Boston Bruins

Mike from Attleboro: Goodbye, Columbus, and take Nash with you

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Mike from Attleboro: Goodbye, Columbus, and take Nash with you

Mike from Attleboro -- the leading contributor to Michael Felger's old mailbag and one of Felger's favorite callers to his radio show -- is now contributing occasional pieces to CSNNE.com. Today he gives his take on the Rick Nash-to-Boston rumors.

If youre a diehard Bruins fan, the weeks since their untimely playoff demise have not been easy ones. We've had to witness an eminently winnable Eastern Conference get narrowed down to two less-than-imposing contenders: The New York Rangers, who are just about ready for the glue factory after coach John Tortorella has been riding them like its the last furlong, and the New Jersey Devils, who are a game away from the finals despite Martin Brodeur allowing more charity goals than a United Way fundraiser.

To make matters worse, the LA Kings stampeded through the Western Conference in the exact same fashion our Bruins did last year: With grinding, villainous 5-on-5 play, stellar goaltending from Mike Quick (a.k.a. Vezina Smythe), and little to no contributions from the PP unit . . . and never once have they had to hear the phrase turnover by Kaberle.

In short, a very familiar case of the what might have beens has set in.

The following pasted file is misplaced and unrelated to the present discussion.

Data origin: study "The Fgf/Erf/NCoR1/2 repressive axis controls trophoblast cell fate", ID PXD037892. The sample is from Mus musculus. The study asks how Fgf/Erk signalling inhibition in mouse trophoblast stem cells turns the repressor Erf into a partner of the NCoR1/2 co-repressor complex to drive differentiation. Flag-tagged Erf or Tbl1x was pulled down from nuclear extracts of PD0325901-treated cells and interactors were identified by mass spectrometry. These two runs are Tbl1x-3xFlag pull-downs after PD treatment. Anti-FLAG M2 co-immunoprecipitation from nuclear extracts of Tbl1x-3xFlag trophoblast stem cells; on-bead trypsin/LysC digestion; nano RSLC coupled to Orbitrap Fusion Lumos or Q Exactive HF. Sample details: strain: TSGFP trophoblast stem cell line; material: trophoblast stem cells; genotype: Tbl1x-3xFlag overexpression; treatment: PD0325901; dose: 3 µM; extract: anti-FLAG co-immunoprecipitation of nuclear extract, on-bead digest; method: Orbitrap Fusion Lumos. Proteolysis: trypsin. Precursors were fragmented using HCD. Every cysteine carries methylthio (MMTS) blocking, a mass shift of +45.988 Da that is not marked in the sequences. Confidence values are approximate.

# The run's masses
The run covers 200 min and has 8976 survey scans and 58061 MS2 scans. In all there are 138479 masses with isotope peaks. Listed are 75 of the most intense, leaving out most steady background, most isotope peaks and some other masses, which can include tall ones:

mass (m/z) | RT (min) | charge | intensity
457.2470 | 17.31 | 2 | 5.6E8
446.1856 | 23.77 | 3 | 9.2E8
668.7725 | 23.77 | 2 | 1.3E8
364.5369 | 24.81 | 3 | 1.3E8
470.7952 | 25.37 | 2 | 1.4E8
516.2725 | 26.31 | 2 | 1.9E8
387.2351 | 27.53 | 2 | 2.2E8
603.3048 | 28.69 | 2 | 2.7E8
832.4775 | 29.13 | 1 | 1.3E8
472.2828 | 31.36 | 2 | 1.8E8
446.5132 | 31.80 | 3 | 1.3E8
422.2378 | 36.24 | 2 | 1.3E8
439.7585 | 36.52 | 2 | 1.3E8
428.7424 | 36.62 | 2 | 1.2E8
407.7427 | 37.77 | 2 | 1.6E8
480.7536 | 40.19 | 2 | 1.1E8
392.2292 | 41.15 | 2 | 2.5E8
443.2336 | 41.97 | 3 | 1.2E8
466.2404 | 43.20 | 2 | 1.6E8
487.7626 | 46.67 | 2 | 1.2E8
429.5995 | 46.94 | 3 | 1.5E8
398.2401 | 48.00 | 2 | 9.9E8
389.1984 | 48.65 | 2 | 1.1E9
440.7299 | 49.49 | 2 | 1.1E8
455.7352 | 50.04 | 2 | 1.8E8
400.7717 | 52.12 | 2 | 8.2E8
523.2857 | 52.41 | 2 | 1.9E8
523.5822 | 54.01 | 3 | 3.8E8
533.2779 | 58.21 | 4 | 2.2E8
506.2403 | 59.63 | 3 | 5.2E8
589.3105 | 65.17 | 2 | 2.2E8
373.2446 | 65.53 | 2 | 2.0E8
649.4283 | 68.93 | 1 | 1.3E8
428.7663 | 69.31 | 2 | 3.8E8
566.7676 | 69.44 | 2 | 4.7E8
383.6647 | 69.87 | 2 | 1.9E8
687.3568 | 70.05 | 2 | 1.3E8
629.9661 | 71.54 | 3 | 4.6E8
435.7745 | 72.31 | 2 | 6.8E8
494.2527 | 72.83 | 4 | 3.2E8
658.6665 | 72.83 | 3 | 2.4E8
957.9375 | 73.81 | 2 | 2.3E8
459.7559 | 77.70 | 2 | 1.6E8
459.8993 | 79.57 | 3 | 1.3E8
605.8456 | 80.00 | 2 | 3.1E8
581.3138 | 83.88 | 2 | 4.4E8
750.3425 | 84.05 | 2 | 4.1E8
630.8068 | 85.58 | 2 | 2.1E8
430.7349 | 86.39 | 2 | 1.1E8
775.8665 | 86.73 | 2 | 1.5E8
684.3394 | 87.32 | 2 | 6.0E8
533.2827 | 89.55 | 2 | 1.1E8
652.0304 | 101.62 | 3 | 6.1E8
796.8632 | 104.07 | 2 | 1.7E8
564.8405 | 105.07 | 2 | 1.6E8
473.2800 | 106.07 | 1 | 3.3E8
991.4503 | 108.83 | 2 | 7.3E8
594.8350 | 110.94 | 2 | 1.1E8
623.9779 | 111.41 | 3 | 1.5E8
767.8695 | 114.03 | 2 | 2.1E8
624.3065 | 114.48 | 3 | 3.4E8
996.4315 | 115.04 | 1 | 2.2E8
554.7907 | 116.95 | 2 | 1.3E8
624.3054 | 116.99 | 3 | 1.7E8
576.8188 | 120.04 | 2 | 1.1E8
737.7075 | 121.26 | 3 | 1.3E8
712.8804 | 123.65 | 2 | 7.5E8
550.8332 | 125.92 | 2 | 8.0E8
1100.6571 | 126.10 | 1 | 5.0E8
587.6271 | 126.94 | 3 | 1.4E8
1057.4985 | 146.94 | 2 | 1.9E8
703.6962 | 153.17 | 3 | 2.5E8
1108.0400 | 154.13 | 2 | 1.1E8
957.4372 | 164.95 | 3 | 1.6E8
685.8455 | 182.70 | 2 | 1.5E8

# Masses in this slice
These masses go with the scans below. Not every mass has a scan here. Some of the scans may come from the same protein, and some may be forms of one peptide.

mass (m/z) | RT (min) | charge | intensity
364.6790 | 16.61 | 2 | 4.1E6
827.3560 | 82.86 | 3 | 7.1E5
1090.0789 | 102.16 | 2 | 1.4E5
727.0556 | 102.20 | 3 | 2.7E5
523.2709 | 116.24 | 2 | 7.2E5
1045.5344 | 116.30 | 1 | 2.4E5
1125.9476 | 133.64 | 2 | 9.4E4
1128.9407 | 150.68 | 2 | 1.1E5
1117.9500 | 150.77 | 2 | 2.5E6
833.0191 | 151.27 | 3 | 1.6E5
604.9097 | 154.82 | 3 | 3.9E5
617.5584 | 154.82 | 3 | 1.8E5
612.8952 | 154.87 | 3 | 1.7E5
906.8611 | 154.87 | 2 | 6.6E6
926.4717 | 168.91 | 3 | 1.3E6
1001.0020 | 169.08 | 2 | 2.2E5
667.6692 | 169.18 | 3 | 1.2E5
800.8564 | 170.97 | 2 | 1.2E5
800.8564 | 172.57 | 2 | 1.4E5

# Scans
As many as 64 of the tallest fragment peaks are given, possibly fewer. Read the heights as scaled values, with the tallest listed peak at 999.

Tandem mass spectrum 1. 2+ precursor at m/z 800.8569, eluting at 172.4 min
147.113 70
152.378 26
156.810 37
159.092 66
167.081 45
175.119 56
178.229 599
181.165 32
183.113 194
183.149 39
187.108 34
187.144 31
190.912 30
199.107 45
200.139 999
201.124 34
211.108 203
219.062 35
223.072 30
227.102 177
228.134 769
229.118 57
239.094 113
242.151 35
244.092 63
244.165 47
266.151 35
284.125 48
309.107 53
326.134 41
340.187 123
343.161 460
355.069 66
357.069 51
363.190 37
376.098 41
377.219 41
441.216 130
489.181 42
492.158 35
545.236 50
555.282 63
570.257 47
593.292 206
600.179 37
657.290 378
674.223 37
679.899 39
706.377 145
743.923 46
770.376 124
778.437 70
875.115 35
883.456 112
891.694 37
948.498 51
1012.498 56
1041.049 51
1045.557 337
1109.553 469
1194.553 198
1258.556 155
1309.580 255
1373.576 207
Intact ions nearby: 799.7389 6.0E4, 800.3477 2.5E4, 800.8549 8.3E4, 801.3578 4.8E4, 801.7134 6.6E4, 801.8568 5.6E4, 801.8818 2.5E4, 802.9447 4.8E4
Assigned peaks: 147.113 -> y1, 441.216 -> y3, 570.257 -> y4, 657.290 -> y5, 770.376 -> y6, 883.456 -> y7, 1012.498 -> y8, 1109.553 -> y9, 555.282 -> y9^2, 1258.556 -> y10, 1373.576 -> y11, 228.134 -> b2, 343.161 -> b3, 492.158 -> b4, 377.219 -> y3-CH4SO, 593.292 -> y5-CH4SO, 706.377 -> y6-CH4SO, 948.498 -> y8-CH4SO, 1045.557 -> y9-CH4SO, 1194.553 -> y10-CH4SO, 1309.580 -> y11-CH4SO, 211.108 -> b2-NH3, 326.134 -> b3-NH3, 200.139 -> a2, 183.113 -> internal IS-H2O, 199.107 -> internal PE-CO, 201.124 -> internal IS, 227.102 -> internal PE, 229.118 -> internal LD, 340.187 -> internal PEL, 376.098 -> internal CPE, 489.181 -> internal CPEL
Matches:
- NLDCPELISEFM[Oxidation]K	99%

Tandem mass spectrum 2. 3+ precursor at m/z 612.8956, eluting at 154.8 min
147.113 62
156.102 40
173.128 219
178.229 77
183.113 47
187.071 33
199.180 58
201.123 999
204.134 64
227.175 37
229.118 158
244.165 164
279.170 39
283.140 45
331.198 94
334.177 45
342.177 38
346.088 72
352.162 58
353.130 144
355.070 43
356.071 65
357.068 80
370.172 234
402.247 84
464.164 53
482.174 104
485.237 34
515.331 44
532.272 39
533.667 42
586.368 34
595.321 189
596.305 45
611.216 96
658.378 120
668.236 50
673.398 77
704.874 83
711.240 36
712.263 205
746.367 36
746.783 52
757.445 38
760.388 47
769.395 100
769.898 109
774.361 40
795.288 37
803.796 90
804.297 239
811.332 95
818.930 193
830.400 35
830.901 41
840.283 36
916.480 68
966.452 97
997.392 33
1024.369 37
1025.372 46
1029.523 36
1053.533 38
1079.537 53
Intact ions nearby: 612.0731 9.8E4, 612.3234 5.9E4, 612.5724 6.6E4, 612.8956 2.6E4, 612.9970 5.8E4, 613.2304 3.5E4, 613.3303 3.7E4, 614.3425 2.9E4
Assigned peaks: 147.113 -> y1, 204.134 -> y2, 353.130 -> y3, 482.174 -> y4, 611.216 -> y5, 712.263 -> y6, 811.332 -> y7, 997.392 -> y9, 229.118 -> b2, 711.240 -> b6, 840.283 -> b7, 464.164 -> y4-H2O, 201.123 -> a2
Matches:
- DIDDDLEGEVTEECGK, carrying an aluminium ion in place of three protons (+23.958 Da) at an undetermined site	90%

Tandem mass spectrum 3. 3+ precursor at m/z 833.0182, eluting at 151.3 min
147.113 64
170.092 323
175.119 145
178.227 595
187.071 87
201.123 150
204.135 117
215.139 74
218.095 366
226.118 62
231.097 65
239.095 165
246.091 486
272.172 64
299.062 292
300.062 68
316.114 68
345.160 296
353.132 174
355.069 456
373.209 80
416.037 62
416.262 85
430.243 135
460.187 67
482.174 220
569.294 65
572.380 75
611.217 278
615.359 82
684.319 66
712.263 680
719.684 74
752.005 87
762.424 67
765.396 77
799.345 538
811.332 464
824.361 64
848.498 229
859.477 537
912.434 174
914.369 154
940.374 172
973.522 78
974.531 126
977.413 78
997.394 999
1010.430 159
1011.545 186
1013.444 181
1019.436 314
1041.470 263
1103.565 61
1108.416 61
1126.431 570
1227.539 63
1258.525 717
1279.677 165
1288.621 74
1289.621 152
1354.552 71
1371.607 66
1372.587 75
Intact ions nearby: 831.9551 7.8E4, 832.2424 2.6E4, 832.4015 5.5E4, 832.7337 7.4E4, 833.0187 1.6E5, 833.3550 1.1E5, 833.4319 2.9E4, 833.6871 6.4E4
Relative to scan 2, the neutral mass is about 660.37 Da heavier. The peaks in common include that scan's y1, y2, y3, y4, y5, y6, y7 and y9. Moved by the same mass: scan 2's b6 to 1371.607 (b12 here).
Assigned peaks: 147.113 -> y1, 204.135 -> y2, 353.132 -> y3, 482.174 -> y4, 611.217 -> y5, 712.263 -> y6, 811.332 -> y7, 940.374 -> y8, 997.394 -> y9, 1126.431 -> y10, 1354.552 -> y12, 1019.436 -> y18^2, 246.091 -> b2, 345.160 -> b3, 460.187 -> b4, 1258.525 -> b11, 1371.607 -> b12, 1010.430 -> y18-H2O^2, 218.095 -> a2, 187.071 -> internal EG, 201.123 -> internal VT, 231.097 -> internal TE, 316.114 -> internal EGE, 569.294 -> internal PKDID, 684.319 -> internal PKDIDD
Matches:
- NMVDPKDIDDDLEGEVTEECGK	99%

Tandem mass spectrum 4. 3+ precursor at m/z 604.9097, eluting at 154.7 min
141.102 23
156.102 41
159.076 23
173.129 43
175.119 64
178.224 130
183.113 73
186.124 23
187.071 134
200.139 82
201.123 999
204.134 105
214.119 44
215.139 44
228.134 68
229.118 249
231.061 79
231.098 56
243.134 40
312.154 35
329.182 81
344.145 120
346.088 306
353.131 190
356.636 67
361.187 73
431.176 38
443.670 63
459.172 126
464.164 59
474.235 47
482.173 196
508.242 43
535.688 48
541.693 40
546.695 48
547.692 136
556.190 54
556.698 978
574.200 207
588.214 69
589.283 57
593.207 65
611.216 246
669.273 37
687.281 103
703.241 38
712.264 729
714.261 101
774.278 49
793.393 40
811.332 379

So what better way to recover than with the chicken soup of vanquished teams: The absurd offseason trade rumor.

When rumors of a big trade start to crop up, two things come to mind immediately. The first reaction is that it will never happen because we are hearing rumors about it. The second is what the motivation is for the rumors to be out there in the first place.

The origins of the Rick Nash-to-the-Bruins rumors seem to stem from nothing more than Nash listing the Bruins as a team he would approve a trade to and Columbus play-by-play man Jeff Rimmer reporting the Bs were preparing a major offer. Could the Bruins be making an offer? Sure, and I hope Peter Chiarelli does his job and investigates all possibilities thoroughly. But to me this feels like an early attempt by the Blue Jackets to stir up the market for Nash. And honestly, its a market I want zero part of.

Lets get down to the bare facts. Rick Nash will be 28, has a 7.8 million cap hit for the next four years and had his goals and points in decline for the past four seasons. He hasnt been a 40-goal scorer since 2009 and just managed 30 last season. This is not a player I mortgage a franchise for.

According to CSNNEs Joe Haggerty, the Blue Jackets are looking for. a package of Seguin or Lucic and Doug Hamilton. Peter Chiarelli is a lot of things but the State of Rhode Island he isnt. Sorry, Columbus.

Here are some more facts: Last season, Milan Lucic had four fewer goals and two more total points than Nash. Lucic will be 24 next season, can play in Claudes system, is far more difficult to play against than Rick Nash, is a better passer than Nash, and costs half as much against the cap. I wouldnt trade Lucic for Rick Nash straight up. And no, I havent been drinking.